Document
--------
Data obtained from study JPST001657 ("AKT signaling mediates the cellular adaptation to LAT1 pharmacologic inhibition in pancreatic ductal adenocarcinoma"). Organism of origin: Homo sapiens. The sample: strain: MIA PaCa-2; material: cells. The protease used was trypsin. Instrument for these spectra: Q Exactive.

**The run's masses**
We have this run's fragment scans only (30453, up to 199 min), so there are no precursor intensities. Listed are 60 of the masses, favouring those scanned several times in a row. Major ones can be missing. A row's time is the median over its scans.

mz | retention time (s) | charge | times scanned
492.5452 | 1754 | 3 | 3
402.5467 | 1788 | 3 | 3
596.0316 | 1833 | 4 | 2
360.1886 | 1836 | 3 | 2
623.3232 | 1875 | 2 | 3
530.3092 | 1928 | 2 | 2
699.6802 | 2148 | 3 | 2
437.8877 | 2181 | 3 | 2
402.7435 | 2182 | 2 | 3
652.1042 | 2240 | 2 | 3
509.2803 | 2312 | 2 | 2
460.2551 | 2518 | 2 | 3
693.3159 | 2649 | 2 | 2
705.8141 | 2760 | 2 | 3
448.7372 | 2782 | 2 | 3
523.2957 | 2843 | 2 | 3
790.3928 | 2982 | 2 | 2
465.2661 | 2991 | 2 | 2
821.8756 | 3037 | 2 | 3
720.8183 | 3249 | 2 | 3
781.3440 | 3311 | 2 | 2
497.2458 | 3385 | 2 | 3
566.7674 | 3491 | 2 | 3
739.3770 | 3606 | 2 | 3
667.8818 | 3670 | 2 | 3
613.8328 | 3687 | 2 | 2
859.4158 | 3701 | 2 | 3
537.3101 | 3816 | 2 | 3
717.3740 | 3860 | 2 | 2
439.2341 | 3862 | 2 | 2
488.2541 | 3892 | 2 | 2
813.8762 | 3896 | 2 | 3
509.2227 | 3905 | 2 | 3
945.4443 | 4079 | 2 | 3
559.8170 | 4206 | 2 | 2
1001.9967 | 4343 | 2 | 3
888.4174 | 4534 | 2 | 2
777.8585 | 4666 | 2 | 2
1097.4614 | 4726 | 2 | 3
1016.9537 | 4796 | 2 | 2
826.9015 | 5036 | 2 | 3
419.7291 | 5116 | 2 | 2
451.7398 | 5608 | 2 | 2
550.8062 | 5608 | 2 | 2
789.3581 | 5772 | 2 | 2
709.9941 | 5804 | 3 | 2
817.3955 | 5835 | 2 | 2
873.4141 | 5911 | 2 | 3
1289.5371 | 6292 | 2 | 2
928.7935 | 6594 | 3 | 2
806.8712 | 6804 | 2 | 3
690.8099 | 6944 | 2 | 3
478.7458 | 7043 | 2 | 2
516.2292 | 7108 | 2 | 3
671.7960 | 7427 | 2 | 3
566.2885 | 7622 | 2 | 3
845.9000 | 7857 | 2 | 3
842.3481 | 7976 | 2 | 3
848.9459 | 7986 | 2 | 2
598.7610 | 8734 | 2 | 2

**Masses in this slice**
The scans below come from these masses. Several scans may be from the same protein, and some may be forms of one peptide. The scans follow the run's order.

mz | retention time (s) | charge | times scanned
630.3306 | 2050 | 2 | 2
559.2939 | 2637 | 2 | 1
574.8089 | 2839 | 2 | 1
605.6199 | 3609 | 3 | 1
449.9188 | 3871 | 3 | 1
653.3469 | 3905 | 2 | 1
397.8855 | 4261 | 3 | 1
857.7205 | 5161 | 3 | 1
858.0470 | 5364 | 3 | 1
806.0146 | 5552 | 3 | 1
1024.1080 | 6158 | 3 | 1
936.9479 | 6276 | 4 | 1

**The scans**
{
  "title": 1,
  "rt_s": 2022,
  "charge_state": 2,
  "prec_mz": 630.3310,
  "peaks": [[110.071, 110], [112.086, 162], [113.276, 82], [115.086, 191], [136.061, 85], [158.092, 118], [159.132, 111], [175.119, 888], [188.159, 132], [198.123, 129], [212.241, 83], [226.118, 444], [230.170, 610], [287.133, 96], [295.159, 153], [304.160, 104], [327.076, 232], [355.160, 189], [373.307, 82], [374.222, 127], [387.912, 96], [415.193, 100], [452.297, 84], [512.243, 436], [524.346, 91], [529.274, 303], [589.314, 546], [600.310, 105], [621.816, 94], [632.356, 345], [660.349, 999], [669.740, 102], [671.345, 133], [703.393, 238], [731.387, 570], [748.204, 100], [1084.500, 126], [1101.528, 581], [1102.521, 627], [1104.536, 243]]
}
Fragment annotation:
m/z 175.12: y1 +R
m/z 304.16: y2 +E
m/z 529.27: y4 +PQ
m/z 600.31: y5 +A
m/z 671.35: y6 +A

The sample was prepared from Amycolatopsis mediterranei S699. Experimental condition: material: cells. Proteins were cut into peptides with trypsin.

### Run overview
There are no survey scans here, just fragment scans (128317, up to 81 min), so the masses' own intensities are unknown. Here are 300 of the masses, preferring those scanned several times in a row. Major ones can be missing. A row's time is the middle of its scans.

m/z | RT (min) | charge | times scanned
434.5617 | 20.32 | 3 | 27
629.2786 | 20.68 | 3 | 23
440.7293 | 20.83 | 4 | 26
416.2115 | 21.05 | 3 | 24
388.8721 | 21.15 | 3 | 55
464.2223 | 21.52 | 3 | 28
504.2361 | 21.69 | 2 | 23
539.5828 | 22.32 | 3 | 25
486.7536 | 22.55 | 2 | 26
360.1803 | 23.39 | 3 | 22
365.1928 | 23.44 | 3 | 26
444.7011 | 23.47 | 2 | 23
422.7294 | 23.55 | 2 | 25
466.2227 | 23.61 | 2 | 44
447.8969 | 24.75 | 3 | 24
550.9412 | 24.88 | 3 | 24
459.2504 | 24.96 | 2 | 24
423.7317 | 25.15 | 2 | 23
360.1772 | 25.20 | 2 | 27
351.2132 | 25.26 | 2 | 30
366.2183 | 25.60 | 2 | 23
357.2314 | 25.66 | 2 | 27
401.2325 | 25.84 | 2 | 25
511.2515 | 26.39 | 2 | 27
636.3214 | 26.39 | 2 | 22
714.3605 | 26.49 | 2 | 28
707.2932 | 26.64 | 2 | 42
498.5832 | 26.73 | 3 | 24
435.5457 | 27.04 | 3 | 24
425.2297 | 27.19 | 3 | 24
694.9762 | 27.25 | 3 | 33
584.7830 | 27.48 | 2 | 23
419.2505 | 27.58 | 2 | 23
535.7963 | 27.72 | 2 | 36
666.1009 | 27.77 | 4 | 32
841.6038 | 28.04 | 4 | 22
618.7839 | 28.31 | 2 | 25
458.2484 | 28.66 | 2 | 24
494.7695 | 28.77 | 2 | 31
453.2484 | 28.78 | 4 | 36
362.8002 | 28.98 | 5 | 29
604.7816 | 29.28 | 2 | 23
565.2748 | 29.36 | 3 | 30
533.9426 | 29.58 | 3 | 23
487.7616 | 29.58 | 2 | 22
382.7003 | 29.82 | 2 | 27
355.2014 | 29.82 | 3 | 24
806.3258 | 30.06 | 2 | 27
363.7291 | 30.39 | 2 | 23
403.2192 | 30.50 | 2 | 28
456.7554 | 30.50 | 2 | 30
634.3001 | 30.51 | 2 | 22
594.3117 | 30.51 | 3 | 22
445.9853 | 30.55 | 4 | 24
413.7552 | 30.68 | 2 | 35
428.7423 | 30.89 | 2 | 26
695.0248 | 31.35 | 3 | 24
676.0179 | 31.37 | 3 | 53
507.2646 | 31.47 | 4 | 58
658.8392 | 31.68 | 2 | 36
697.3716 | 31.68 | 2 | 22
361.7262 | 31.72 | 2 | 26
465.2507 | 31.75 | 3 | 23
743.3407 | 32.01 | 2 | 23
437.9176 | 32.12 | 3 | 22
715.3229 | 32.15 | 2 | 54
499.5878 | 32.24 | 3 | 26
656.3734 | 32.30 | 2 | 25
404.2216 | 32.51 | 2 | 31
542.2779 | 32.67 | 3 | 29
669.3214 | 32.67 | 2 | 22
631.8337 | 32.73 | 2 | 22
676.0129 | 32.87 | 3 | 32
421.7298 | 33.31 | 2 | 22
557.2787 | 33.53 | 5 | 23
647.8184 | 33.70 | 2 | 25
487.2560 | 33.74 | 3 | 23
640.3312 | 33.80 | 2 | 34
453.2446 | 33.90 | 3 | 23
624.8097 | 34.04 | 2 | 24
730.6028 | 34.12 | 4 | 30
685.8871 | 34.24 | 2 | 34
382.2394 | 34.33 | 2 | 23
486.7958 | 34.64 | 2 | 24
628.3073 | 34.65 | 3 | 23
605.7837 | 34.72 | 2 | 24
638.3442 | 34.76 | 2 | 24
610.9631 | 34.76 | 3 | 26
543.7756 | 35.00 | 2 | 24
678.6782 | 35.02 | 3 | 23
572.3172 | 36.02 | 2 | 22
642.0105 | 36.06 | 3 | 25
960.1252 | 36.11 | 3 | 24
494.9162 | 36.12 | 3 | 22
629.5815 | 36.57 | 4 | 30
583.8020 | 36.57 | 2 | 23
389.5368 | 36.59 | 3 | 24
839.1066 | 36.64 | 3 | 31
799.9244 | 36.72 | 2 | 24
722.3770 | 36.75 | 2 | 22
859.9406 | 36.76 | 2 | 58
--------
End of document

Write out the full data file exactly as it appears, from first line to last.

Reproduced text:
Data obtained from study JPST001657 ("AKT signaling mediates the cellular adaptation to LAT1 pharmacologic inhibition in pancreatic ductal adenocarcinoma"). Organism of origin: Homo sapiens. The sample: strain: MIA PaCa-2; material: cells. The protease used was trypsin. Instrument for these spectra: Q Exactive.

**The run's masses**
We have this run's fragment scans only (30453, up to 199 min), so there are no precursor intensities. Listed are 60 of the masses, favouring those scanned several times in a row. Major ones can be missing. A row's time is the median over its scans.

mz | retention time (s) | charge | times scanned
492.5452 | 1754 | 3 | 3
402.5467 | 1788 | 3 | 3
596.0316 | 1833 | 4 | 2
360.1886 | 1836 | 3 | 2
623.3232 | 1875 | 2 | 3
530.3092 | 1928 | 2 | 2
699.6802 | 2148 | 3 | 2
437.8877 | 2181 | 3 | 2
402.7435 | 2182 | 2 | 3
652.1042 | 2240 | 2 | 3
509.2803 | 2312 | 2 | 2
460.2551 | 2518 | 2 | 3
693.3159 | 2649 | 2 | 2
705.8141 | 2760 | 2 | 3
448.7372 | 2782 | 2 | 3
523.2957 | 2843 | 2 | 3
790.3928 | 2982 | 2 | 2
465.2661 | 2991 | 2 | 2
821.8756 | 3037 | 2 | 3
720.8183 | 3249 | 2 | 3
781.3440 | 3311 | 2 | 2
497.2458 | 3385 | 2 | 3
566.7674 | 3491 | 2 | 3
739.3770 | 3606 | 2 | 3
667.8818 | 3670 | 2 | 3
613.8328 | 3687 | 2 | 2
859.4158 | 3701 | 2 | 3
537.3101 | 3816 | 2 | 3
717.3740 | 3860 | 2 | 2
439.2341 | 3862 | 2 | 2
488.2541 | 3892 | 2 | 2
813.8762 | 3896 | 2 | 3
509.2227 | 3905 | 2 | 3
945.4443 | 4079 | 2 | 3
559.8170 | 4206 | 2 | 2
1001.9967 | 4343 | 2 | 3
888.4174 | 4534 | 2 | 2
777.8585 | 4666 | 2 | 2
1097.4614 | 4726 | 2 | 3
1016.9537 | 4796 | 2 | 2
826.9015 | 5036 | 2 | 3
419.7291 | 5116 | 2 | 2
451.7398 | 5608 | 2 | 2
550.8062 | 5608 | 2 | 2
789.3581 | 5772 | 2 | 2
709.9941 | 5804 | 3 | 2
817.3955 | 5835 | 2 | 2
873.4141 | 5911 | 2 | 3
1289.5371 | 6292 | 2 | 2
928.7935 | 6594 | 3 | 2
806.8712 | 6804 | 2 | 3
690.8099 | 6944 | 2 | 3
478.7458 | 7043 | 2 | 2
516.2292 | 7108 | 2 | 3
671.7960 | 7427 | 2 | 3
566.2885 | 7622 | 2 | 3
845.9000 | 7857 | 2 | 3
842.3481 | 7976 | 2 | 3
848.9459 | 7986 | 2 | 2
598.7610 | 8734 | 2 | 2

**Masses in this slice**
The scans below come from these masses. Several scans may be from the same protein, and some may be forms of one peptide. The scans follow the run's order.

mz | retention time (s) | charge | times scanned
630.3306 | 2050 | 2 | 2
559.2939 | 2637 | 2 | 1
574.8089 | 2839 | 2 | 1
605.6199 | 3609 | 3 | 1
449.9188 | 3871 | 3 | 1
653.3469 | 3905 | 2 | 1
397.8855 | 4261 | 3 | 1
857.7205 | 5161 | 3 | 1
858.0470 | 5364 | 3 | 1
806.0146 | 5552 | 3 | 1
1024.1080 | 6158 | 3 | 1
936.9479 | 6276 | 4 | 1

**The scans**
{
  "title": 1,
  "rt_s": 2022,
  "charge_state": 2,
  "prec_mz": 630.3310,
  "peaks": [[110.071, 110], [112.086, 162], [113.276, 82], [115.086, 191], [136.061, 85], [158.092, 118], [159.132, 111], [175.119, 888], [188.159, 132], [198.123, 129], [212.241, 83], [226.118, 444], [230.170, 610], [287.133, 96], [295.159, 153], [304.160, 104], [327.076, 232], [355.160, 189], [373.307, 82], [374.222, 127], [387.912, 96], [415.193, 100], [452.297, 84], [512.243, 436], [524.346, 91], [529.274, 303], [589.314, 546], [600.310, 105], [621.816, 94], [632.356, 345], [660.349, 999], [669.740, 102], [671.345, 133], [703.393, 238], [731.387, 570], [748.204, 100], [1084.500, 126], [1101.528, 581], [1102.521, 627], [1104.536, 243]]
}
Fragment annotation:
m/z 175.12: y1 +R
m/z 304.16: y2 +E
m/z 529.27: y4 +PQ
m/z 600.31: y5 +A
m/z 671.35: y6 +A

The sample was prepared from Amycolatopsis mediterranei S699. Experimental condition: material: cells. Proteins were cut into peptides with trypsin.

### Run overview
There are no survey scans here, just fragment scans (128317, up to 81 min), so the masses' own intensities are unknown. Here are 300 of the masses, preferring those scanned several times in a row. Major ones can be missing. A row's time is the middle of its scans.

m/z | RT (min) | charge | times scanned
434.5617 | 20.32 | 3 | 27
629.2786 | 20.68 | 3 | 23
440.7293 | 20.83 | 4 | 26
416.2115 | 21.05 | 3 | 24
388.8721 | 21.15 | 3 | 55
464.2223 | 21.52 | 3 | 28
504.2361 | 21.69 | 2 | 23
539.5828 | 22.32 | 3 | 25
486.7536 | 22.55 | 2 | 26
360.1803 | 23.39 | 3 | 22
365.1928 | 23.44 | 3 | 26
444.7011 | 23.47 | 2 | 23
422.7294 | 23.55 | 2 | 25
466.2227 | 23.61 | 2 | 44
447.8969 | 24.75 | 3 | 24
550.9412 | 24.88 | 3 | 24
459.2504 | 24.96 | 2 | 24
423.7317 | 25.15 | 2 | 23
360.1772 | 25.20 | 2 | 27
351.2132 | 25.26 | 2 | 30
366.2183 | 25.60 | 2 | 23
357.2314 | 25.66 | 2 | 27
401.2325 | 25.84 | 2 | 25
511.2515 | 26.39 | 2 | 27
636.3214 | 26.39 | 2 | 22
714.3605 | 26.49 | 2 | 28
707.2932 | 26.64 | 2 | 42
498.5832 | 26.73 | 3 | 24
435.5457 | 27.04 | 3 | 24
425.2297 | 27.19 | 3 | 24
694.9762 | 27.25 | 3 | 33
584.7830 | 27.48 | 2 | 23
419.2505 | 27.58 | 2 | 23
535.7963 | 27.72 | 2 | 36
666.1009 | 27.77 | 4 | 32
841.6038 | 28.04 | 4 | 22
618.7839 | 28.31 | 2 | 25
458.2484 | 28.66 | 2 | 24
494.7695 | 28.77 | 2 | 31
453.2484 | 28.78 | 4 | 36
362.8002 | 28.98 | 5 | 29
604.7816 | 29.28 | 2 | 23
565.2748 | 29.36 | 3 | 30
533.9426 | 29.58 | 3 | 23
487.7616 | 29.58 | 2 | 22
382.7003 | 29.82 | 2 | 27
355.2014 | 29.82 | 3 | 24
806.3258 | 30.06 | 2 | 27
363.7291 | 30.39 | 2 | 23
403.2192 | 30.50 | 2 | 28
456.7554 | 30.50 | 2 | 30
634.3001 | 30.51 | 2 | 22
594.3117 | 30.51 | 3 | 22
445.9853 | 30.55 | 4 | 24
413.7552 | 30.68 | 2 | 35
428.7423 | 30.89 | 2 | 26
695.0248 | 31.35 | 3 | 24
676.0179 | 31.37 | 3 | 53
507.2646 | 31.47 | 4 | 58
658.8392 | 31.68 | 2 | 36
697.3716 | 31.68 | 2 | 22
361.7262 | 31.72 | 2 | 26
465.2507 | 31.75 | 3 | 23
743.3407 | 32.01 | 2 | 23
437.9176 | 32.12 | 3 | 22
715.3229 | 32.15 | 2 | 54
499.5878 | 32.24 | 3 | 26
656.3734 | 32.30 | 2 | 25
404.2216 | 32.51 | 2 | 31
542.2779 | 32.67 | 3 | 29
669.3214 | 32.67 | 2 | 22
631.8337 | 32.73 | 2 | 22
676.0129 | 32.87 | 3 | 32
421.7298 | 33.31 | 2 | 22
557.2787 | 33.53 | 5 | 23
647.8184 | 33.70 | 2 | 25
487.2560 | 33.74 | 3 | 23
640.3312 | 33.80 | 2 | 34
453.2446 | 33.90 | 3 | 23
624.8097 | 34.04 | 2 | 24
730.6028 | 34.12 | 4 | 30
685.8871 | 34.24 | 2 | 34
382.2394 | 34.33 | 2 | 23
486.7958 | 34.64 | 2 | 24
628.3073 | 34.65 | 3 | 23
605.7837 | 34.72 | 2 | 24
638.3442 | 34.76 | 2 | 24
610.9631 | 34.76 | 3 | 26
543.7756 | 35.00 | 2 | 24
678.6782 | 35.02 | 3 | 23
572.3172 | 36.02 | 2 | 22
642.0105 | 36.06 | 3 | 25
960.1252 | 36.11 | 3 | 24
494.9162 | 36.12 | 3 | 22
629.5815 | 36.57 | 4 | 30
583.8020 | 36.57 | 2 | 23
389.5368 | 36.59 | 3 | 24
839.1066 | 36.64 | 3 | 31
799.9244 | 36.72 | 2 | 24
722.3770 | 36.75 | 2 | 22
859.9406 | 36.76 | 2 | 58